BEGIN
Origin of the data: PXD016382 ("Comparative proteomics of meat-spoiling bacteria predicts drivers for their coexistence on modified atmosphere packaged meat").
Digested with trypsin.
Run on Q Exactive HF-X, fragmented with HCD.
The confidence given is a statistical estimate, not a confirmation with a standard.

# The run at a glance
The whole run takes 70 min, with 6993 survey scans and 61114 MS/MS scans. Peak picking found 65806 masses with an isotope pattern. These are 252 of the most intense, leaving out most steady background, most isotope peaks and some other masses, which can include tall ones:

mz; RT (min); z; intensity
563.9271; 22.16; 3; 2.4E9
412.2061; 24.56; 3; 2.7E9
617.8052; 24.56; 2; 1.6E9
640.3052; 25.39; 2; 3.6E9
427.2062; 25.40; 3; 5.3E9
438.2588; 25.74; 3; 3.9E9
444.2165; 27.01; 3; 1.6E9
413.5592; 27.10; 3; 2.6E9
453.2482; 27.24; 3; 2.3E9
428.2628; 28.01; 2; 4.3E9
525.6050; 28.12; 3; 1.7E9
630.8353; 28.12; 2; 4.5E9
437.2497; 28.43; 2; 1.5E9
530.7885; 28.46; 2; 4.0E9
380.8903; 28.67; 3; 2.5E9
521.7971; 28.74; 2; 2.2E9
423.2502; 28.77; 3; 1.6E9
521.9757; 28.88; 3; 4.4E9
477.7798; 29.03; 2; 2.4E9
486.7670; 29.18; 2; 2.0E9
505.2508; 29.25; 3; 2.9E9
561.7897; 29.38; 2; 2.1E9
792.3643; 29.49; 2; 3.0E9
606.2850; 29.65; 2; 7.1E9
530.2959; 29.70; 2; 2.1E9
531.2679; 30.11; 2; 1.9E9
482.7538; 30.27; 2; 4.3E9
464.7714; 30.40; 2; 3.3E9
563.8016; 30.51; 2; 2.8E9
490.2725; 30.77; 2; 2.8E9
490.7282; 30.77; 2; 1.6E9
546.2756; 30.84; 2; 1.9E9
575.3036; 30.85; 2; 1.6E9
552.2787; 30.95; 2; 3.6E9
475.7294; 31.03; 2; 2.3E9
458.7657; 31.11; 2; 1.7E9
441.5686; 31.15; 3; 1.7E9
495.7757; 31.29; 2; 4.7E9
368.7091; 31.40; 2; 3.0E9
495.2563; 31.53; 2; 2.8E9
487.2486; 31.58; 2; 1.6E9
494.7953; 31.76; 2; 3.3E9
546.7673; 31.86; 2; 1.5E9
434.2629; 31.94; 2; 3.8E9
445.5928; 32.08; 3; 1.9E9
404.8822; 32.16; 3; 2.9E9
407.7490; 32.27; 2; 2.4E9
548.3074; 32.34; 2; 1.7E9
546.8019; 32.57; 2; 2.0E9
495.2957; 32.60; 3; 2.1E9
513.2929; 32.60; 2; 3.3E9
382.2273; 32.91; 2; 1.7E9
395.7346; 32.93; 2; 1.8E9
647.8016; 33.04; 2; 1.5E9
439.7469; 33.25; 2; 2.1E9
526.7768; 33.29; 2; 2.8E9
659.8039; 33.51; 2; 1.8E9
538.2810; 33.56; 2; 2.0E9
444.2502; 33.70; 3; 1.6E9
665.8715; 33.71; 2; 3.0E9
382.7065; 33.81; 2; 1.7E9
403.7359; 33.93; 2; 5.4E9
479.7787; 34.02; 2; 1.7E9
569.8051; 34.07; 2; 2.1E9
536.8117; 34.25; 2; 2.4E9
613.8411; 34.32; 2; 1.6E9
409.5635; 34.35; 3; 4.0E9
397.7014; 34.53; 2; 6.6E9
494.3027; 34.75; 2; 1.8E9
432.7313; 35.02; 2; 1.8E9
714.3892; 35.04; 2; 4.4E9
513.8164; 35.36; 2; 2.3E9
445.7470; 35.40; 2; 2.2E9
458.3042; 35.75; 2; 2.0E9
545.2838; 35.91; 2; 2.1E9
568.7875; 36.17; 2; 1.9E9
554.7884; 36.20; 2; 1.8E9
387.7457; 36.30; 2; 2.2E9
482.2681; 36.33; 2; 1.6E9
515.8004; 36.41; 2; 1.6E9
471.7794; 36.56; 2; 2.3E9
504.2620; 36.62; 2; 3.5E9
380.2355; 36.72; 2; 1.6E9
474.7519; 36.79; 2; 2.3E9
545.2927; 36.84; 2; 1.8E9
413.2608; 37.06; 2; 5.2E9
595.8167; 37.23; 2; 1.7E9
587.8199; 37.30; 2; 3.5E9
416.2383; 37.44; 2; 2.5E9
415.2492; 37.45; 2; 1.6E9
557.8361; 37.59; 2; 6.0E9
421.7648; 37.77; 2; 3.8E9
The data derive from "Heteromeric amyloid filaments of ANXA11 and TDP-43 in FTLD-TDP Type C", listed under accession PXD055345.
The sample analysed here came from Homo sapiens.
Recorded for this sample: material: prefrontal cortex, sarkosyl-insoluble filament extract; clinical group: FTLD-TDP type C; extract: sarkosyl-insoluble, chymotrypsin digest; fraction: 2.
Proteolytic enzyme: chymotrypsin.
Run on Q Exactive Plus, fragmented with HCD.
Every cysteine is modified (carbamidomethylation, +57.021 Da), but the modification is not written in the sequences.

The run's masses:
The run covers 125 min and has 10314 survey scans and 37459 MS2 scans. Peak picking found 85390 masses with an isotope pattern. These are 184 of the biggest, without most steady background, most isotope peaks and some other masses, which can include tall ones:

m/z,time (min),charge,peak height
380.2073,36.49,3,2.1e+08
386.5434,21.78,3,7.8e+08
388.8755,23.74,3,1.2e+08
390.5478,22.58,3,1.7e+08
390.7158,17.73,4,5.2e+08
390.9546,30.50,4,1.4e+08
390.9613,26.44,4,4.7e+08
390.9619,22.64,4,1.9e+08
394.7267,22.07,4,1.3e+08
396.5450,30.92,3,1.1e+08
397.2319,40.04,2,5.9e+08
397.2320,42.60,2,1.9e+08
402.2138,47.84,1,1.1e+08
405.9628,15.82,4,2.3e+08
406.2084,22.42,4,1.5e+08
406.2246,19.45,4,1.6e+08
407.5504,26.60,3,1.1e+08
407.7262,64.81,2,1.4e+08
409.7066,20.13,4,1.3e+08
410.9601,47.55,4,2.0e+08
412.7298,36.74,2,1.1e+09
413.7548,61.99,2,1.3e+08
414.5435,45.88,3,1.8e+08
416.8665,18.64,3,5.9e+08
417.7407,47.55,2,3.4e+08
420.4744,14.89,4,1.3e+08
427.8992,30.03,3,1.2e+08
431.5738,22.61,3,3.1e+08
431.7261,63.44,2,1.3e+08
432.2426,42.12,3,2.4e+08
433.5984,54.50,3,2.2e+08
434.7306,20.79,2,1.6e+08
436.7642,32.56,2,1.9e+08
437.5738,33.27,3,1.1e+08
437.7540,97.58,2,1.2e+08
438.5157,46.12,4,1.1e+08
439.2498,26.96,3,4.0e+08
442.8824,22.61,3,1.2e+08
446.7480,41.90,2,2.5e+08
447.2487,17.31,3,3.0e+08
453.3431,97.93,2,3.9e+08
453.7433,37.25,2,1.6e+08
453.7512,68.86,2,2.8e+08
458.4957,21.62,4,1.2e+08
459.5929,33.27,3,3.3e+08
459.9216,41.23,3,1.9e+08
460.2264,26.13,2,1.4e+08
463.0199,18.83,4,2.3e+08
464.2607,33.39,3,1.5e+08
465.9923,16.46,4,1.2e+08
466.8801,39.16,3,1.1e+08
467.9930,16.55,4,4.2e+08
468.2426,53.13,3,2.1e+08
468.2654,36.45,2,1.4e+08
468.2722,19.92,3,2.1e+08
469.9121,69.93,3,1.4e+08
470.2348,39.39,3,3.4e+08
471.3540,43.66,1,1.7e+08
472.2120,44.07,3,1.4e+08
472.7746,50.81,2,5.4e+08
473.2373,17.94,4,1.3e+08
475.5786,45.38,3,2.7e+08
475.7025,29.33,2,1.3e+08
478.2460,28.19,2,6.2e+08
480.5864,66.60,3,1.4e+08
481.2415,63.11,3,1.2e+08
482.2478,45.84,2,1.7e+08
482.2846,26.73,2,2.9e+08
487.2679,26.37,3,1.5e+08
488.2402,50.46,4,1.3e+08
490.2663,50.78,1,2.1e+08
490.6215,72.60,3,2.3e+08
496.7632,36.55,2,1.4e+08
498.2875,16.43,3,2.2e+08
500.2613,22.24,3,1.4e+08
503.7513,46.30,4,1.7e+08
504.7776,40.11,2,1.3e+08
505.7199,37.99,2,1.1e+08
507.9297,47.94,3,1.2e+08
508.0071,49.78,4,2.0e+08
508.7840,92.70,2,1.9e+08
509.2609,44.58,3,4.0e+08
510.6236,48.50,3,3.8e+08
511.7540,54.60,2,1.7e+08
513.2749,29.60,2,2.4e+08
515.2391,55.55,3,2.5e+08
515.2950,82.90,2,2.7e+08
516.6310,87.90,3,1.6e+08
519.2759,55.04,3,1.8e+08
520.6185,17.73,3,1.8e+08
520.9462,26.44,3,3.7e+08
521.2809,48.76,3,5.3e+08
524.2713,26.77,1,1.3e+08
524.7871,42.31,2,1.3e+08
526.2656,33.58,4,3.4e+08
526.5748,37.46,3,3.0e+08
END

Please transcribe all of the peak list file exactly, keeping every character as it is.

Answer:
Origin of the data: PXD016382 ("Comparative proteomics of meat-spoiling bacteria predicts drivers for their coexistence on modified atmosphere packaged meat").
Digested with trypsin.
Run on Q Exactive HF-X, fragmented with HCD.
The confidence given is a statistical estimate, not a confirmation with a standard.

# The run at a glance
The whole run takes 70 min, with 6993 survey scans and 61114 MS/MS scans. Peak picking found 65806 masses with an isotope pattern. These are 252 of the most intense, leaving out most steady background, most isotope peaks and some other masses, which can include tall ones:

mz; RT (min); z; intensity
563.9271; 22.16; 3; 2.4E9
412.2061; 24.56; 3; 2.7E9
617.8052; 24.56; 2; 1.6E9
640.3052; 25.39; 2; 3.6E9
427.2062; 25.40; 3; 5.3E9
438.2588; 25.74; 3; 3.9E9
444.2165; 27.01; 3; 1.6E9
413.5592; 27.10; 3; 2.6E9
453.2482; 27.24; 3; 2.3E9
428.2628; 28.01; 2; 4.3E9
525.6050; 28.12; 3; 1.7E9
630.8353; 28.12; 2; 4.5E9
437.2497; 28.43; 2; 1.5E9
530.7885; 28.46; 2; 4.0E9
380.8903; 28.67; 3; 2.5E9
521.7971; 28.74; 2; 2.2E9
423.2502; 28.77; 3; 1.6E9
521.9757; 28.88; 3; 4.4E9
477.7798; 29.03; 2; 2.4E9
486.7670; 29.18; 2; 2.0E9
505.2508; 29.25; 3; 2.9E9
561.7897; 29.38; 2; 2.1E9
792.3643; 29.49; 2; 3.0E9
606.2850; 29.65; 2; 7.1E9
530.2959; 29.70; 2; 2.1E9
531.2679; 30.11; 2; 1.9E9
482.7538; 30.27; 2; 4.3E9
464.7714; 30.40; 2; 3.3E9
563.8016; 30.51; 2; 2.8E9
490.2725; 30.77; 2; 2.8E9
490.7282; 30.77; 2; 1.6E9
546.2756; 30.84; 2; 1.9E9
575.3036; 30.85; 2; 1.6E9
552.2787; 30.95; 2; 3.6E9
475.7294; 31.03; 2; 2.3E9
458.7657; 31.11; 2; 1.7E9
441.5686; 31.15; 3; 1.7E9
495.7757; 31.29; 2; 4.7E9
368.7091; 31.40; 2; 3.0E9
495.2563; 31.53; 2; 2.8E9
487.2486; 31.58; 2; 1.6E9
494.7953; 31.76; 2; 3.3E9
546.7673; 31.86; 2; 1.5E9
434.2629; 31.94; 2; 3.8E9
445.5928; 32.08; 3; 1.9E9
404.8822; 32.16; 3; 2.9E9
407.7490; 32.27; 2; 2.4E9
548.3074; 32.34; 2; 1.7E9
546.8019; 32.57; 2; 2.0E9
495.2957; 32.60; 3; 2.1E9
513.2929; 32.60; 2; 3.3E9
382.2273; 32.91; 2; 1.7E9
395.7346; 32.93; 2; 1.8E9
647.8016; 33.04; 2; 1.5E9
439.7469; 33.25; 2; 2.1E9
526.7768; 33.29; 2; 2.8E9
659.8039; 33.51; 2; 1.8E9
538.2810; 33.56; 2; 2.0E9
444.2502; 33.70; 3; 1.6E9
665.8715; 33.71; 2; 3.0E9
382.7065; 33.81; 2; 1.7E9
403.7359; 33.93; 2; 5.4E9
479.7787; 34.02; 2; 1.7E9
569.8051; 34.07; 2; 2.1E9
536.8117; 34.25; 2; 2.4E9
613.8411; 34.32; 2; 1.6E9
409.5635; 34.35; 3; 4.0E9
397.7014; 34.53; 2; 6.6E9
494.3027; 34.75; 2; 1.8E9
432.7313; 35.02; 2; 1.8E9
714.3892; 35.04; 2; 4.4E9
513.8164; 35.36; 2; 2.3E9
445.7470; 35.40; 2; 2.2E9
458.3042; 35.75; 2; 2.0E9
545.2838; 35.91; 2; 2.1E9
568.7875; 36.17; 2; 1.9E9
554.7884; 36.20; 2; 1.8E9
387.7457; 36.30; 2; 2.2E9
482.2681; 36.33; 2; 1.6E9
515.8004; 36.41; 2; 1.6E9
471.7794; 36.56; 2; 2.3E9
504.2620; 36.62; 2; 3.5E9
380.2355; 36.72; 2; 1.6E9
474.7519; 36.79; 2; 2.3E9
545.2927; 36.84; 2; 1.8E9
413.2608; 37.06; 2; 5.2E9
595.8167; 37.23; 2; 1.7E9
587.8199; 37.30; 2; 3.5E9
416.2383; 37.44; 2; 2.5E9
415.2492; 37.45; 2; 1.6E9
557.8361; 37.59; 2; 6.0E9
421.7648; 37.77; 2; 3.8E9
The data derive from "Heteromeric amyloid filaments of ANXA11 and TDP-43 in FTLD-TDP Type C", listed under accession PXD055345.
The sample analysed here came from Homo sapiens.
Recorded for this sample: material: prefrontal cortex, sarkosyl-insoluble filament extract; clinical group: FTLD-TDP type C; extract: sarkosyl-insoluble, chymotrypsin digest; fraction: 2.
Proteolytic enzyme: chymotrypsin.
Run on Q Exactive Plus, fragmented with HCD.
Every cysteine is modified (carbamidomethylation, +57.021 Da), but the modification is not written in the sequences.

The run's masses:
The run covers 125 min and has 10314 survey scans and 37459 MS2 scans. Peak picking found 85390 masses with an isotope pattern. These are 184 of the biggest, without most steady background, most isotope peaks and some other masses, which can include tall ones:

m/z,time (min),charge,peak height
380.2073,36.49,3,2.1e+08
386.5434,21.78,3,7.8e+08
388.8755,23.74,3,1.2e+08
390.5478,22.58,3,1.7e+08
390.7158,17.73,4,5.2e+08
390.9546,30.50,4,1.4e+08
390.9613,26.44,4,4.7e+08
390.9619,22.64,4,1.9e+08
394.7267,22.07,4,1.3e+08
396.5450,30.92,3,1.1e+08
397.2319,40.04,2,5.9e+08
397.2320,42.60,2,1.9e+08
402.2138,47.84,1,1.1e+08
405.9628,15.82,4,2.3e+08
406.2084,22.42,4,1.5e+08
406.2246,19.45,4,1.6e+08
407.5504,26.60,3,1.1e+08
407.7262,64.81,2,1.4e+08
409.7066,20.13,4,1.3e+08
410.9601,47.55,4,2.0e+08
412.7298,36.74,2,1.1e+09
413.7548,61.99,2,1.3e+08
414.5435,45.88,3,1.8e+08
416.8665,18.64,3,5.9e+08
417.7407,47.55,2,3.4e+08
420.4744,14.89,4,1.3e+08
427.8992,30.03,3,1.2e+08
431.5738,22.61,3,3.1e+08
431.7261,63.44,2,1.3e+08
432.2426,42.12,3,2.4e+08
433.5984,54.50,3,2.2e+08
434.7306,20.79,2,1.6e+08
436.7642,32.56,2,1.9e+08
437.5738,33.27,3,1.1e+08
437.7540,97.58,2,1.2e+08
438.5157,46.12,4,1.1e+08
439.2498,26.96,3,4.0e+08
442.8824,22.61,3,1.2e+08
446.7480,41.90,2,2.5e+08
447.2487,17.31,3,3.0e+08
453.3431,97.93,2,3.9e+08
453.7433,37.25,2,1.6e+08
453.7512,68.86,2,2.8e+08
458.4957,21.62,4,1.2e+08
459.5929,33.27,3,3.3e+08
459.9216,41.23,3,1.9e+08
460.2264,26.13,2,1.4e+08
463.0199,18.83,4,2.3e+08
464.2607,33.39,3,1.5e+08
465.9923,16.46,4,1.2e+08
466.8801,39.16,3,1.1e+08
467.9930,16.55,4,4.2e+08
468.2426,53.13,3,2.1e+08
468.2654,36.45,2,1.4e+08
468.2722,19.92,3,2.1e+08
469.9121,69.93,3,1.4e+08
470.2348,39.39,3,3.4e+08
471.3540,43.66,1,1.7e+08
472.2120,44.07,3,1.4e+08
472.7746,50.81,2,5.4e+08
473.2373,17.94,4,1.3e+08
475.5786,45.38,3,2.7e+08
475.7025,29.33,2,1.3e+08
478.2460,28.19,2,6.2e+08
480.5864,66.60,3,1.4e+08
481.2415,63.11,3,1.2e+08
482.2478,45.84,2,1.7e+08
482.2846,26.73,2,2.9e+08
487.2679,26.37,3,1.5e+08
488.2402,50.46,4,1.3e+08
490.2663,50.78,1,2.1e+08
490.6215,72.60,3,2.3e+08
496.7632,36.55,2,1.4e+08
498.2875,16.43,3,2.2e+08
500.2613,22.24,3,1.4e+08
503.7513,46.30,4,1.7e+08
504.7776,40.11,2,1.3e+08
505.7199,37.99,2,1.1e+08
507.9297,47.94,3,1.2e+08
508.0071,49.78,4,2.0e+08
508.7840,92.70,2,1.9e+08
509.2609,44.58,3,4.0e+08
510.6236,48.50,3,3.8e+08
511.7540,54.60,2,1.7e+08
513.2749,29.60,2,2.4e+08
515.2391,55.55,3,2.5e+08
515.2950,82.90,2,2.7e+08
516.6310,87.90,3,1.6e+08
519.2759,55.04,3,1.8e+08
520.6185,17.73,3,1.8e+08
520.9462,26.44,3,3.7e+08
521.2809,48.76,3,5.3e+08
524.2713,26.77,1,1.3e+08
524.7871,42.31,2,1.3e+08
526.2656,33.58,4,3.4e+08
526.5748,37.46,3,3.0e+08